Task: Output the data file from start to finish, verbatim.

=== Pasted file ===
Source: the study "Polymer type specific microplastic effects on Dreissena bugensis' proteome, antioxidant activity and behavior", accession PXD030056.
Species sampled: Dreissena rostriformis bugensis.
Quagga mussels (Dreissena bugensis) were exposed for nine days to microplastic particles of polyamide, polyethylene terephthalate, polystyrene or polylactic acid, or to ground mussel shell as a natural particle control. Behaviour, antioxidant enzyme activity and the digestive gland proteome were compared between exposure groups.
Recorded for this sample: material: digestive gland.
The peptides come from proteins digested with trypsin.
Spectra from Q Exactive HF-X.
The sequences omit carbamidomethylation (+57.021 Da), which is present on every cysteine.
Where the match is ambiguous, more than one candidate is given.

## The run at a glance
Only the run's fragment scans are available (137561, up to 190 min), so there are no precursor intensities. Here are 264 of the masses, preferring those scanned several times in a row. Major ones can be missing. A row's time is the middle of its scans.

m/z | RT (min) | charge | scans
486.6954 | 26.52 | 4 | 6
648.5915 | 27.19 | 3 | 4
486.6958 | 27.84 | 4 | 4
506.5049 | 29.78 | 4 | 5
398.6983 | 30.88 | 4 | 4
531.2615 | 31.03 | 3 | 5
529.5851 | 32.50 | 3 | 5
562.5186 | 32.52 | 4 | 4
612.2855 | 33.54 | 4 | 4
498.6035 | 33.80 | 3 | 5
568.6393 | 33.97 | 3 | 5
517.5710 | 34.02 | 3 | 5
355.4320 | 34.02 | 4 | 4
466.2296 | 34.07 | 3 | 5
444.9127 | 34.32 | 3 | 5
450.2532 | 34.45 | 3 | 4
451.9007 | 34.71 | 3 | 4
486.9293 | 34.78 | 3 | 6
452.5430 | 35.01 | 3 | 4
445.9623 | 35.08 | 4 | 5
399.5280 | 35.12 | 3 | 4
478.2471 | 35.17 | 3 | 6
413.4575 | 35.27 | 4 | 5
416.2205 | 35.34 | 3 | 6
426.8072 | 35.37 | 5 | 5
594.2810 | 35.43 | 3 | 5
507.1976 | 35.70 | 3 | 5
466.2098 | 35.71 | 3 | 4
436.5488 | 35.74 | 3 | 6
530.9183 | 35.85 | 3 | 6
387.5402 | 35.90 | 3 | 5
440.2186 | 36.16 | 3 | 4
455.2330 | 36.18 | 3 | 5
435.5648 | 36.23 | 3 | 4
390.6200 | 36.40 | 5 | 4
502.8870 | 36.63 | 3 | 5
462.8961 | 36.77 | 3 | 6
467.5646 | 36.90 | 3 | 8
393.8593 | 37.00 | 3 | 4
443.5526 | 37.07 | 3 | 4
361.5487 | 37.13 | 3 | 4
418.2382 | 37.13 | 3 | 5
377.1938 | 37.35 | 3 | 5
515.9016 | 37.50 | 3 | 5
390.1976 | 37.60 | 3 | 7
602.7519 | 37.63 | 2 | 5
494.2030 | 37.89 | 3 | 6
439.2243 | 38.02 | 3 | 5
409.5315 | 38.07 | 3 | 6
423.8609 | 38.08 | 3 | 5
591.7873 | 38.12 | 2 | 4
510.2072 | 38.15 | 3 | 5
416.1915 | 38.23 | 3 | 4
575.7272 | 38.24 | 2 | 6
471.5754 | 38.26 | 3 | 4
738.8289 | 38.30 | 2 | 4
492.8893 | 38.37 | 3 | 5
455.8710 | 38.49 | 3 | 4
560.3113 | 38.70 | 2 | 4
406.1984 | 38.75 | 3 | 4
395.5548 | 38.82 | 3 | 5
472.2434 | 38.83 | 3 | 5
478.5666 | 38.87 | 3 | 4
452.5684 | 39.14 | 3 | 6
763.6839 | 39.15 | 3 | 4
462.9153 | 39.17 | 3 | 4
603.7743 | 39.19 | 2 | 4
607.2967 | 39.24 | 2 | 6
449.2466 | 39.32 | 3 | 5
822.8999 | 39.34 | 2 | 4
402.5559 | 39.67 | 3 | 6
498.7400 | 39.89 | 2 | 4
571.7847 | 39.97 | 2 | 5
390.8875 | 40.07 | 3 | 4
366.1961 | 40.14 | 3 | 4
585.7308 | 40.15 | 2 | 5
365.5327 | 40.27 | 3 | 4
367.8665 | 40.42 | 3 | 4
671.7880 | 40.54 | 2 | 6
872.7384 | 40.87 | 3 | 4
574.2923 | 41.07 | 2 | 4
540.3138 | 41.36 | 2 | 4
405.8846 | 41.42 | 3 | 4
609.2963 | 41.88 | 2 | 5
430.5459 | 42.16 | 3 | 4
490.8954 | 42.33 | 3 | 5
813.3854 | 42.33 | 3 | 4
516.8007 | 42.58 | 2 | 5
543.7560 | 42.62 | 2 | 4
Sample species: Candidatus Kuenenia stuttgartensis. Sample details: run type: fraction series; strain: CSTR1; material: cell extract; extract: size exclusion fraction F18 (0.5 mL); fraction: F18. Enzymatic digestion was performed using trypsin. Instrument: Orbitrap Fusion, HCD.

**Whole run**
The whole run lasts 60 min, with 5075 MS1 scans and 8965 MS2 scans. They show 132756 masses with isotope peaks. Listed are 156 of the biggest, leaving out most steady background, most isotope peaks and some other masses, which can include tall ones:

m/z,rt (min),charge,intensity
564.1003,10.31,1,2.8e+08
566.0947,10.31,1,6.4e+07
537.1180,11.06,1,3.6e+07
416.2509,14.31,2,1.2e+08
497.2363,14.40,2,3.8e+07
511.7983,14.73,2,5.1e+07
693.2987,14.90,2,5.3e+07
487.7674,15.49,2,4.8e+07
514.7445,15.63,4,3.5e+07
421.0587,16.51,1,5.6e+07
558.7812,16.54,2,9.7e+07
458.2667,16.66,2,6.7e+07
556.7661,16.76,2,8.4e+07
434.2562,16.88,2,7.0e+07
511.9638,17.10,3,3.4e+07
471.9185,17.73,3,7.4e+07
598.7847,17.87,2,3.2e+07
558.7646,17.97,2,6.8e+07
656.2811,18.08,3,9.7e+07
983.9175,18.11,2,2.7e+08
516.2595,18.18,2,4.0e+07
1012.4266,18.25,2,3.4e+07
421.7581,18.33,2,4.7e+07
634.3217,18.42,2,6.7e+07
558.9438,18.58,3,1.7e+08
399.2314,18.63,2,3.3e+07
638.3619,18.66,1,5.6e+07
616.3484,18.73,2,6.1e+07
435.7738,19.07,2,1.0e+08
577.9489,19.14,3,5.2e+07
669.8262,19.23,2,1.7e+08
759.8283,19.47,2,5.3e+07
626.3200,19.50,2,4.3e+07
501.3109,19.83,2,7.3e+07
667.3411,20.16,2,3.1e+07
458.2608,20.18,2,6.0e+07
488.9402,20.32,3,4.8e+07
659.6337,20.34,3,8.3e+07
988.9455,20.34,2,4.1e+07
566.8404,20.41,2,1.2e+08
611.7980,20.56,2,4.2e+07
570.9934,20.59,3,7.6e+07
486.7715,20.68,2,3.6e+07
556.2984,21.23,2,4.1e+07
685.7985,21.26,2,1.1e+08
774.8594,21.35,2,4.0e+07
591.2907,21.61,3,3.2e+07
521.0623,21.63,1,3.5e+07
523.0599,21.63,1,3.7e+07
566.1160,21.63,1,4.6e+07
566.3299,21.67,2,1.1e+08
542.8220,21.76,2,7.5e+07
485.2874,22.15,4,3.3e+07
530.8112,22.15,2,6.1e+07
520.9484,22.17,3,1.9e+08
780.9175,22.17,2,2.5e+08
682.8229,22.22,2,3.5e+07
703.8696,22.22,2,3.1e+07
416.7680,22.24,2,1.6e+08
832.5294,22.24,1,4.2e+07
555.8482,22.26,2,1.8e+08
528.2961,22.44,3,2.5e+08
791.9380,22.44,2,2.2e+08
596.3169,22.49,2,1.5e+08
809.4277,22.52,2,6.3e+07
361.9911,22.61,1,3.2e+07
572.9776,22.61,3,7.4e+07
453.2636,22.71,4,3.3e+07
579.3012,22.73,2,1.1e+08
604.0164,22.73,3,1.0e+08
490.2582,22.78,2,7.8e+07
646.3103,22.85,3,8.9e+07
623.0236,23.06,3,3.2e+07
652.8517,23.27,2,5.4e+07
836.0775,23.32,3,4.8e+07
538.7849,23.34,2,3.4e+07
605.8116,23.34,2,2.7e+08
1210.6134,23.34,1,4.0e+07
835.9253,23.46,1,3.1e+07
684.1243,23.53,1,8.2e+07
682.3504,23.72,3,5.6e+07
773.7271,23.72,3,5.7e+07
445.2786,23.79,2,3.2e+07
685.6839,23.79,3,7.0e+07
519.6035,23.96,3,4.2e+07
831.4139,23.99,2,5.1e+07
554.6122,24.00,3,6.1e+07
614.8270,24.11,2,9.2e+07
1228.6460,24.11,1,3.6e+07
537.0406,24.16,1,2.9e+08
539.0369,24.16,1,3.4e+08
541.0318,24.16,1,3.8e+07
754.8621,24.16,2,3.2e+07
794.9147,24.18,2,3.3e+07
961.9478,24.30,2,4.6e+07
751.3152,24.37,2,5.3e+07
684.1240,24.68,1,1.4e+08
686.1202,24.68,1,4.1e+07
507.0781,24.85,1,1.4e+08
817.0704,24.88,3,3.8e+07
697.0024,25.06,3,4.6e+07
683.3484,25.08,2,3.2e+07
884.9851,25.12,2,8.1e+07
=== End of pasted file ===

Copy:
Source: the study "Polymer type specific microplastic effects on Dreissena bugensis' proteome, antioxidant activity and behavior", accession PXD030056.
Species sampled: Dreissena rostriformis bugensis.
Quagga mussels (Dreissena bugensis) were exposed for nine days to microplastic particles of polyamide, polyethylene terephthalate, polystyrene or polylactic acid, or to ground mussel shell as a natural particle control. Behaviour, antioxidant enzyme activity and the digestive gland proteome were compared between exposure groups.
Recorded for this sample: material: digestive gland.
The peptides come from proteins digested with trypsin.
Spectra from Q Exactive HF-X.
The sequences omit carbamidomethylation (+57.021 Da), which is present on every cysteine.
Where the match is ambiguous, more than one candidate is given.

## The run at a glance
Only the run's fragment scans are available (137561, up to 190 min), so there are no precursor intensities. Here are 264 of the masses, preferring those scanned several times in a row. Major ones can be missing. A row's time is the middle of its scans.

m/z | RT (min) | charge | scans
486.6954 | 26.52 | 4 | 6
648.5915 | 27.19 | 3 | 4
486.6958 | 27.84 | 4 | 4
506.5049 | 29.78 | 4 | 5
398.6983 | 30.88 | 4 | 4
531.2615 | 31.03 | 3 | 5
529.5851 | 32.50 | 3 | 5
562.5186 | 32.52 | 4 | 4
612.2855 | 33.54 | 4 | 4
498.6035 | 33.80 | 3 | 5
568.6393 | 33.97 | 3 | 5
517.5710 | 34.02 | 3 | 5
355.4320 | 34.02 | 4 | 4
466.2296 | 34.07 | 3 | 5
444.9127 | 34.32 | 3 | 5
450.2532 | 34.45 | 3 | 4
451.9007 | 34.71 | 3 | 4
486.9293 | 34.78 | 3 | 6
452.5430 | 35.01 | 3 | 4
445.9623 | 35.08 | 4 | 5
399.5280 | 35.12 | 3 | 4
478.2471 | 35.17 | 3 | 6
413.4575 | 35.27 | 4 | 5
416.2205 | 35.34 | 3 | 6
426.8072 | 35.37 | 5 | 5
594.2810 | 35.43 | 3 | 5
507.1976 | 35.70 | 3 | 5
466.2098 | 35.71 | 3 | 4
436.5488 | 35.74 | 3 | 6
530.9183 | 35.85 | 3 | 6
387.5402 | 35.90 | 3 | 5
440.2186 | 36.16 | 3 | 4
455.2330 | 36.18 | 3 | 5
435.5648 | 36.23 | 3 | 4
390.6200 | 36.40 | 5 | 4
502.8870 | 36.63 | 3 | 5
462.8961 | 36.77 | 3 | 6
467.5646 | 36.90 | 3 | 8
393.8593 | 37.00 | 3 | 4
443.5526 | 37.07 | 3 | 4
361.5487 | 37.13 | 3 | 4
418.2382 | 37.13 | 3 | 5
377.1938 | 37.35 | 3 | 5
515.9016 | 37.50 | 3 | 5
390.1976 | 37.60 | 3 | 7
602.7519 | 37.63 | 2 | 5
494.2030 | 37.89 | 3 | 6
439.2243 | 38.02 | 3 | 5
409.5315 | 38.07 | 3 | 6
423.8609 | 38.08 | 3 | 5
591.7873 | 38.12 | 2 | 4
510.2072 | 38.15 | 3 | 5
416.1915 | 38.23 | 3 | 4
575.7272 | 38.24 | 2 | 6
471.5754 | 38.26 | 3 | 4
738.8289 | 38.30 | 2 | 4
492.8893 | 38.37 | 3 | 5
455.8710 | 38.49 | 3 | 4
560.3113 | 38.70 | 2 | 4
406.1984 | 38.75 | 3 | 4
395.5548 | 38.82 | 3 | 5
472.2434 | 38.83 | 3 | 5
478.5666 | 38.87 | 3 | 4
452.5684 | 39.14 | 3 | 6
763.6839 | 39.15 | 3 | 4
462.9153 | 39.17 | 3 | 4
603.7743 | 39.19 | 2 | 4
607.2967 | 39.24 | 2 | 6
449.2466 | 39.32 | 3 | 5
822.8999 | 39.34 | 2 | 4
402.5559 | 39.67 | 3 | 6
498.7400 | 39.89 | 2 | 4
571.7847 | 39.97 | 2 | 5
390.8875 | 40.07 | 3 | 4
366.1961 | 40.14 | 3 | 4
585.7308 | 40.15 | 2 | 5
365.5327 | 40.27 | 3 | 4
367.8665 | 40.42 | 3 | 4
671.7880 | 40.54 | 2 | 6
872.7384 | 40.87 | 3 | 4
574.2923 | 41.07 | 2 | 4
540.3138 | 41.36 | 2 | 4
405.8846 | 41.42 | 3 | 4
609.2963 | 41.88 | 2 | 5
430.5459 | 42.16 | 3 | 4
490.8954 | 42.33 | 3 | 5
813.3854 | 42.33 | 3 | 4
516.8007 | 42.58 | 2 | 5
543.7560 | 42.62 | 2 | 4
Sample species: Candidatus Kuenenia stuttgartensis. Sample details: run type: fraction series; strain: CSTR1; material: cell extract; extract: size exclusion fraction F18 (0.5 mL); fraction: F18. Enzymatic digestion was performed using trypsin. Instrument: Orbitrap Fusion, HCD.

**Whole run**
The whole run lasts 60 min, with 5075 MS1 scans and 8965 MS2 scans. They show 132756 masses with isotope peaks. Listed are 156 of the biggest, leaving out most steady background, most isotope peaks and some other masses, which can include tall ones:

m/z,rt (min),charge,intensity
564.1003,10.31,1,2.8e+08
566.0947,10.31,1,6.4e+07
537.1180,11.06,1,3.6e+07
416.2509,14.31,2,1.2e+08
497.2363,14.40,2,3.8e+07
511.7983,14.73,2,5.1e+07
693.2987,14.90,2,5.3e+07
487.7674,15.49,2,4.8e+07
514.7445,15.63,4,3.5e+07
421.0587,16.51,1,5.6e+07
558.7812,16.54,2,9.7e+07
458.2667,16.66,2,6.7e+07
556.7661,16.76,2,8.4e+07
434.2562,16.88,2,7.0e+07
511.9638,17.10,3,3.4e+07
471.9185,17.73,3,7.4e+07
598.7847,17.87,2,3.2e+07
558.7646,17.97,2,6.8e+07
656.2811,18.08,3,9.7e+07
983.9175,18.11,2,2.7e+08
516.2595,18.18,2,4.0e+07
1012.4266,18.25,2,3.4e+07
421.7581,18.33,2,4.7e+07
634.3217,18.42,2,6.7e+07
558.9438,18.58,3,1.7e+08
399.2314,18.63,2,3.3e+07
638.3619,18.66,1,5.6e+07
616.3484,18.73,2,6.1e+07
435.7738,19.07,2,1.0e+08
577.9489,19.14,3,5.2e+07
669.8262,19.23,2,1.7e+08
759.8283,19.47,2,5.3e+07
626.3200,19.50,2,4.3e+07
501.3109,19.83,2,7.3e+07
667.3411,20.16,2,3.1e+07
458.2608,20.18,2,6.0e+07
488.9402,20.32,3,4.8e+07
659.6337,20.34,3,8.3e+07
988.9455,20.34,2,4.1e+07
566.8404,20.41,2,1.2e+08
611.7980,20.56,2,4.2e+07
570.9934,20.59,3,7.6e+07
486.7715,20.68,2,3.6e+07
556.2984,21.23,2,4.1e+07
685.7985,21.26,2,1.1e+08
774.8594,21.35,2,4.0e+07
591.2907,21.61,3,3.2e+07
521.0623,21.63,1,3.5e+07
523.0599,21.63,1,3.7e+07
566.1160,21.63,1,4.6e+07
566.3299,21.67,2,1.1e+08
542.8220,21.76,2,7.5e+07
485.2874,22.15,4,3.3e+07
530.8112,22.15,2,6.1e+07
520.9484,22.17,3,1.9e+08
780.9175,22.17,2,2.5e+08
682.8229,22.22,2,3.5e+07
703.8696,22.22,2,3.1e+07
416.7680,22.24,2,1.6e+08
832.5294,22.24,1,4.2e+07
555.8482,22.26,2,1.8e+08
528.2961,22.44,3,2.5e+08
791.9380,22.44,2,2.2e+08
596.3169,22.49,2,1.5e+08
809.4277,22.52,2,6.3e+07
361.9911,22.61,1,3.2e+07
572.9776,22.61,3,7.4e+07
453.2636,22.71,4,3.3e+07
579.3012,22.73,2,1.1e+08
604.0164,22.73,3,1.0e+08
490.2582,22.78,2,7.8e+07
646.3103,22.85,3,8.9e+07
623.0236,23.06,3,3.2e+07
652.8517,23.27,2,5.4e+07
836.0775,23.32,3,4.8e+07
538.7849,23.34,2,3.4e+07
605.8116,23.34,2,2.7e+08
1210.6134,23.34,1,4.0e+07
835.9253,23.46,1,3.1e+07
684.1243,23.53,1,8.2e+07
682.3504,23.72,3,5.6e+07
773.7271,23.72,3,5.7e+07
445.2786,23.79,2,3.2e+07
685.6839,23.79,3,7.0e+07
519.6035,23.96,3,4.2e+07
831.4139,23.99,2,5.1e+07
554.6122,24.00,3,6.1e+07
614.8270,24.11,2,9.2e+07
1228.6460,24.11,1,3.6e+07
537.0406,24.16,1,2.9e+08
539.0369,24.16,1,3.4e+08
541.0318,24.16,1,3.8e+07
754.8621,24.16,2,3.2e+07
794.9147,24.18,2,3.3e+07
961.9478,24.30,2,4.6e+07
751.3152,24.37,2,5.3e+07
684.1240,24.68,1,1.4e+08
686.1202,24.68,1,4.1e+07
507.0781,24.85,1,1.4e+08
817.0704,24.88,3,3.8e+07
697.0024,25.06,3,4.6e+07
683.3484,25.08,2,3.2e+07
884.9851,25.12,2,8.1e+07